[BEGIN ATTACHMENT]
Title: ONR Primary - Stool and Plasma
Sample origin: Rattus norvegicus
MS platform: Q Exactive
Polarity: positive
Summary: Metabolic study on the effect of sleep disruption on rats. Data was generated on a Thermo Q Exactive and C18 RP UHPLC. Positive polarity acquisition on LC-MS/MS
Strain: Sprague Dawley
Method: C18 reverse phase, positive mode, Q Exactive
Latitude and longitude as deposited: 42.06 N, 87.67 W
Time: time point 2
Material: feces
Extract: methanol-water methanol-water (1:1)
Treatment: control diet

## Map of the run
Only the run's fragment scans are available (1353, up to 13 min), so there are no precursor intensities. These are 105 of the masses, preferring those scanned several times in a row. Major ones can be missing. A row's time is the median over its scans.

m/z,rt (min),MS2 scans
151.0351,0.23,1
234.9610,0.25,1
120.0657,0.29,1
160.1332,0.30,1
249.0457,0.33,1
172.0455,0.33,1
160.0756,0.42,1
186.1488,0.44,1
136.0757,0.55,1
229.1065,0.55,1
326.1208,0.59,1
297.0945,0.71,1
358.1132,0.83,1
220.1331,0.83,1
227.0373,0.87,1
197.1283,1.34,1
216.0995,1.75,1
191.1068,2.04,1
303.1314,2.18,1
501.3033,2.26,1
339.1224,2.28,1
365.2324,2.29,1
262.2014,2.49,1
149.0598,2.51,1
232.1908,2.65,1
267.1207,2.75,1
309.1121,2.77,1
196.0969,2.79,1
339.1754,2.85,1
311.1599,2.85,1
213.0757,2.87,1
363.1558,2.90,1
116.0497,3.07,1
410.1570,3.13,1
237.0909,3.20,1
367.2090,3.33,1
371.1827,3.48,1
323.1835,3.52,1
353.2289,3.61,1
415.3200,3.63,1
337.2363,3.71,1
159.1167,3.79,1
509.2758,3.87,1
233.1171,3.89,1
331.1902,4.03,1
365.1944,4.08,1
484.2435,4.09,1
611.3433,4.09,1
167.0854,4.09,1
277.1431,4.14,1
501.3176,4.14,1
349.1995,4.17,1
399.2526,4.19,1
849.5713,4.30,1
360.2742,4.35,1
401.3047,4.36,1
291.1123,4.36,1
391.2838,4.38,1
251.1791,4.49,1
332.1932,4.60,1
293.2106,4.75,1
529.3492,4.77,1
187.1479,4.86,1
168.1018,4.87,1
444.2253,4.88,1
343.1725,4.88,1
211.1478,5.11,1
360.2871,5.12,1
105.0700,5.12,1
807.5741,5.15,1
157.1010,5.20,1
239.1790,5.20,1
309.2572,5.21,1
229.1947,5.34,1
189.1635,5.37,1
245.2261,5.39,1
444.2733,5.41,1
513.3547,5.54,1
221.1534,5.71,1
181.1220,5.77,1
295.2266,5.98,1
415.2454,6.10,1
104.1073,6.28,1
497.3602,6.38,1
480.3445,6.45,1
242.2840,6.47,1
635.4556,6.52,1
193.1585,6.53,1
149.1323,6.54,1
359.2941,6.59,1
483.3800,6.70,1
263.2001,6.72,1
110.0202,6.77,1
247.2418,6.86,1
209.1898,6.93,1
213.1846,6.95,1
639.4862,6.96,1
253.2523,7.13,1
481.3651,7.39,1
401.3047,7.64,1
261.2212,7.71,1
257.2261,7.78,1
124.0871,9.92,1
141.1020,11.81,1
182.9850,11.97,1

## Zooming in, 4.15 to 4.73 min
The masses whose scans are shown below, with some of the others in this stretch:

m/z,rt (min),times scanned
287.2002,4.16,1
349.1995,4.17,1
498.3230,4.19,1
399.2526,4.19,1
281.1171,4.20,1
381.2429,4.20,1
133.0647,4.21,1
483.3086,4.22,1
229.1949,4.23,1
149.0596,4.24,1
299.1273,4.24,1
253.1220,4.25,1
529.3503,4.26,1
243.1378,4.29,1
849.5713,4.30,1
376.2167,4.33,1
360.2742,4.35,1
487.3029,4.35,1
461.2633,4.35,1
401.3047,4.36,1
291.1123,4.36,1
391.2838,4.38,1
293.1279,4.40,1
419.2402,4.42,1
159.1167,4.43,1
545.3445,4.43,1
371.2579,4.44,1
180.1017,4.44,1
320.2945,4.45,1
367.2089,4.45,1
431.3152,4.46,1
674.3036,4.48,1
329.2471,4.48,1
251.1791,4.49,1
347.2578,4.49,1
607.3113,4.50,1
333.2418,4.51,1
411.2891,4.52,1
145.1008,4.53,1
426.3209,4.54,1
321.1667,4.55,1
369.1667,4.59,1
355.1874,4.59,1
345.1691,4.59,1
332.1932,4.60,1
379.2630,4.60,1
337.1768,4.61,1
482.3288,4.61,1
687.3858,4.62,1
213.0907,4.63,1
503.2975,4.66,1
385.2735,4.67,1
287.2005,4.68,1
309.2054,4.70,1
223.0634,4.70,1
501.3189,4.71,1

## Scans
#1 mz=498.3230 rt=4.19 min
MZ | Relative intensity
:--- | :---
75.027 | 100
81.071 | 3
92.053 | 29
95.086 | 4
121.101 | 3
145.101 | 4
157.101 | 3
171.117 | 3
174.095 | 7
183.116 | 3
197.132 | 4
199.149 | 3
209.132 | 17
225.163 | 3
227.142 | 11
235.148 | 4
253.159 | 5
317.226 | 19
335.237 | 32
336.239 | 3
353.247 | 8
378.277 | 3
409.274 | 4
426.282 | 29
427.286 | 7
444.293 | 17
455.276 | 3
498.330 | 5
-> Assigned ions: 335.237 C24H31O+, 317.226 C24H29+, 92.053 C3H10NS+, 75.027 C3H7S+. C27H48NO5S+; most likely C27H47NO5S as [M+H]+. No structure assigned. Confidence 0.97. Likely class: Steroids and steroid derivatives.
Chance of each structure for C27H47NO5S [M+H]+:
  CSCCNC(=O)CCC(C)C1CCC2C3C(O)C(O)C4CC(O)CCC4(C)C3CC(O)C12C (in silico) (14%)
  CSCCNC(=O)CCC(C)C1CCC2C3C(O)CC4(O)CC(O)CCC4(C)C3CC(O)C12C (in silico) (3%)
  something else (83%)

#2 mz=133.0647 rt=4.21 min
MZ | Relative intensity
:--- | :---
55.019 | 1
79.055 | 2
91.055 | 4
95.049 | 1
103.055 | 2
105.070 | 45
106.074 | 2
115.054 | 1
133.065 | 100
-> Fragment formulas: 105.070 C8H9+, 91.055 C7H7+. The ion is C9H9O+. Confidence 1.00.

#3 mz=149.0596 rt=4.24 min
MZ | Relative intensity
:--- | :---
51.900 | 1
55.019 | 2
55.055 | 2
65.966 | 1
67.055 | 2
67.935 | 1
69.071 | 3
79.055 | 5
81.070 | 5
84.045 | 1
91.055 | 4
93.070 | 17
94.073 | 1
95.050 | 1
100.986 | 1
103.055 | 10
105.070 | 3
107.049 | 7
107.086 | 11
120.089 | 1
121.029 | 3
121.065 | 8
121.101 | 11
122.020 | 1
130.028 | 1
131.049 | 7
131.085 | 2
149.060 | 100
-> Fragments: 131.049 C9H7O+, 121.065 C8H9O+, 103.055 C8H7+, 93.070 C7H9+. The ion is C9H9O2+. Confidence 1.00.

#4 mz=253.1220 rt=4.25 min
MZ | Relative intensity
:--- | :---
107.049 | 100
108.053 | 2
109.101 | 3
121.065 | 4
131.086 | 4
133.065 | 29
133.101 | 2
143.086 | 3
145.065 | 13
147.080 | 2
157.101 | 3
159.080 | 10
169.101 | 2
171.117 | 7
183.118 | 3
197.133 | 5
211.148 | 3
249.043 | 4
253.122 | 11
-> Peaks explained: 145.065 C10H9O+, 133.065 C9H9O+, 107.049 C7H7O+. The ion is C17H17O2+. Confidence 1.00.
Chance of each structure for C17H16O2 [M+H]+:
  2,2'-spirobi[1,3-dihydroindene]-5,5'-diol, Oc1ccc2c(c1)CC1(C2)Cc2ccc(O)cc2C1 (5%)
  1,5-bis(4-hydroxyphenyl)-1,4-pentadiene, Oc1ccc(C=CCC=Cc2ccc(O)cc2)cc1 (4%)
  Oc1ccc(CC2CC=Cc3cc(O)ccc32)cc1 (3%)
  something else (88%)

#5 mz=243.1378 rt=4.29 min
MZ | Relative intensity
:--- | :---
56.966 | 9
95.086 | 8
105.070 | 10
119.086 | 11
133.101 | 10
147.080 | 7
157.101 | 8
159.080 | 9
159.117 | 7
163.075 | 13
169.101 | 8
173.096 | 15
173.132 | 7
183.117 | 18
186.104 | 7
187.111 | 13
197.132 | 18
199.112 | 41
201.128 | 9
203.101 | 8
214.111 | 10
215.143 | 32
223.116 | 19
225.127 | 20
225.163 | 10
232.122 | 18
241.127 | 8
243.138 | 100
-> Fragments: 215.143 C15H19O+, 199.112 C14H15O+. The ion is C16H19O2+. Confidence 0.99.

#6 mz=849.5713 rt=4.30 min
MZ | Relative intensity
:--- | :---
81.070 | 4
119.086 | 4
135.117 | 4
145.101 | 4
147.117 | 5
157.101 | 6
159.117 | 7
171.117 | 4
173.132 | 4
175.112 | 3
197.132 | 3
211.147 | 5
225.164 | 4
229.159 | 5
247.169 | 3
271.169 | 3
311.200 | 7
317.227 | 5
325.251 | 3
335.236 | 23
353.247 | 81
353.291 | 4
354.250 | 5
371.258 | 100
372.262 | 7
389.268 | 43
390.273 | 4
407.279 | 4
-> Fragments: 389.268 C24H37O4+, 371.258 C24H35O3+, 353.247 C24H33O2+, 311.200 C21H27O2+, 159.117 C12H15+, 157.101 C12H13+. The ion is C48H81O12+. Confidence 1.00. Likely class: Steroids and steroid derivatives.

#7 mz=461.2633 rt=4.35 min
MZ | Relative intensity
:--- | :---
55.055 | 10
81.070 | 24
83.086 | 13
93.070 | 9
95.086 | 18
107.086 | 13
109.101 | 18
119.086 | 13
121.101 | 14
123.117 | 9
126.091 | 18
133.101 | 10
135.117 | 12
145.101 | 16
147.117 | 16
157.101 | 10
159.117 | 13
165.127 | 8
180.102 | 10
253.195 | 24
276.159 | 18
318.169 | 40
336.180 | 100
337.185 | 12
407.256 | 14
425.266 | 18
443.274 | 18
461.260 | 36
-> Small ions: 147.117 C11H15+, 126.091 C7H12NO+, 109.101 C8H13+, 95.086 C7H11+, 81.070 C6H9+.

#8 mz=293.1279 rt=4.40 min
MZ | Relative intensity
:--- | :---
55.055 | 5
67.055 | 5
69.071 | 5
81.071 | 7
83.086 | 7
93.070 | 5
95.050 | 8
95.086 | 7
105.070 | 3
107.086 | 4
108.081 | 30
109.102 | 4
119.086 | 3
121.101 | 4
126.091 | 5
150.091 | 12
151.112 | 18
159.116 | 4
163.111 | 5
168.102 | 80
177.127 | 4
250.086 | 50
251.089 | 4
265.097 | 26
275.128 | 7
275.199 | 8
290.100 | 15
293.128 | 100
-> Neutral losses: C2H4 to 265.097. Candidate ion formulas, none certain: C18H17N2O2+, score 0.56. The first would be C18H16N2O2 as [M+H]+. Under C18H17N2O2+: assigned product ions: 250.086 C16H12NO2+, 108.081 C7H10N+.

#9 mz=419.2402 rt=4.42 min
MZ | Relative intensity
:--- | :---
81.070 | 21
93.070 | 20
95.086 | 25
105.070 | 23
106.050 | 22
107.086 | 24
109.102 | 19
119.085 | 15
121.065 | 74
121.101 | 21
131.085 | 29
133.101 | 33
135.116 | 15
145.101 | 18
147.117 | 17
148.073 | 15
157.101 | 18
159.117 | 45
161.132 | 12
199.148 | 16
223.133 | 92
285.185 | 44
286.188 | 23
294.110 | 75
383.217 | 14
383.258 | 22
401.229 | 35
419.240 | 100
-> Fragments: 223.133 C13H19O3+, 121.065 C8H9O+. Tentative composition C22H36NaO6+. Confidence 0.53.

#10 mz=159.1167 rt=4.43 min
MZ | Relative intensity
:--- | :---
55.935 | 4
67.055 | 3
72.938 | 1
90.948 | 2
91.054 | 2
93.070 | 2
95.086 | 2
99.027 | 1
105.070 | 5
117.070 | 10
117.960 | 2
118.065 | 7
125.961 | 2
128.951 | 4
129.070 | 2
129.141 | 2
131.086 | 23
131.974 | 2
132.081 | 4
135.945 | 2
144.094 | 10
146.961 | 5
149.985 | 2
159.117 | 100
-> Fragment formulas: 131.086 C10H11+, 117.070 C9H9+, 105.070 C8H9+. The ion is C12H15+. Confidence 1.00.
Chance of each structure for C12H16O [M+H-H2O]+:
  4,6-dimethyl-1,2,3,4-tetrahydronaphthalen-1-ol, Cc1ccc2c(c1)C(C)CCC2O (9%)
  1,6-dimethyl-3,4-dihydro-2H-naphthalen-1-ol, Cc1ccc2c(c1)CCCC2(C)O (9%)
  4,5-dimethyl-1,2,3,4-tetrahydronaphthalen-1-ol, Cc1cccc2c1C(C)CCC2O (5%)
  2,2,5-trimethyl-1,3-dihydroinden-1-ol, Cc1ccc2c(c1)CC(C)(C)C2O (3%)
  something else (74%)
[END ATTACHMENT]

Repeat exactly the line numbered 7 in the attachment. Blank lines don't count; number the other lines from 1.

Method: C18 reverse phase, positive mode, Q Exactive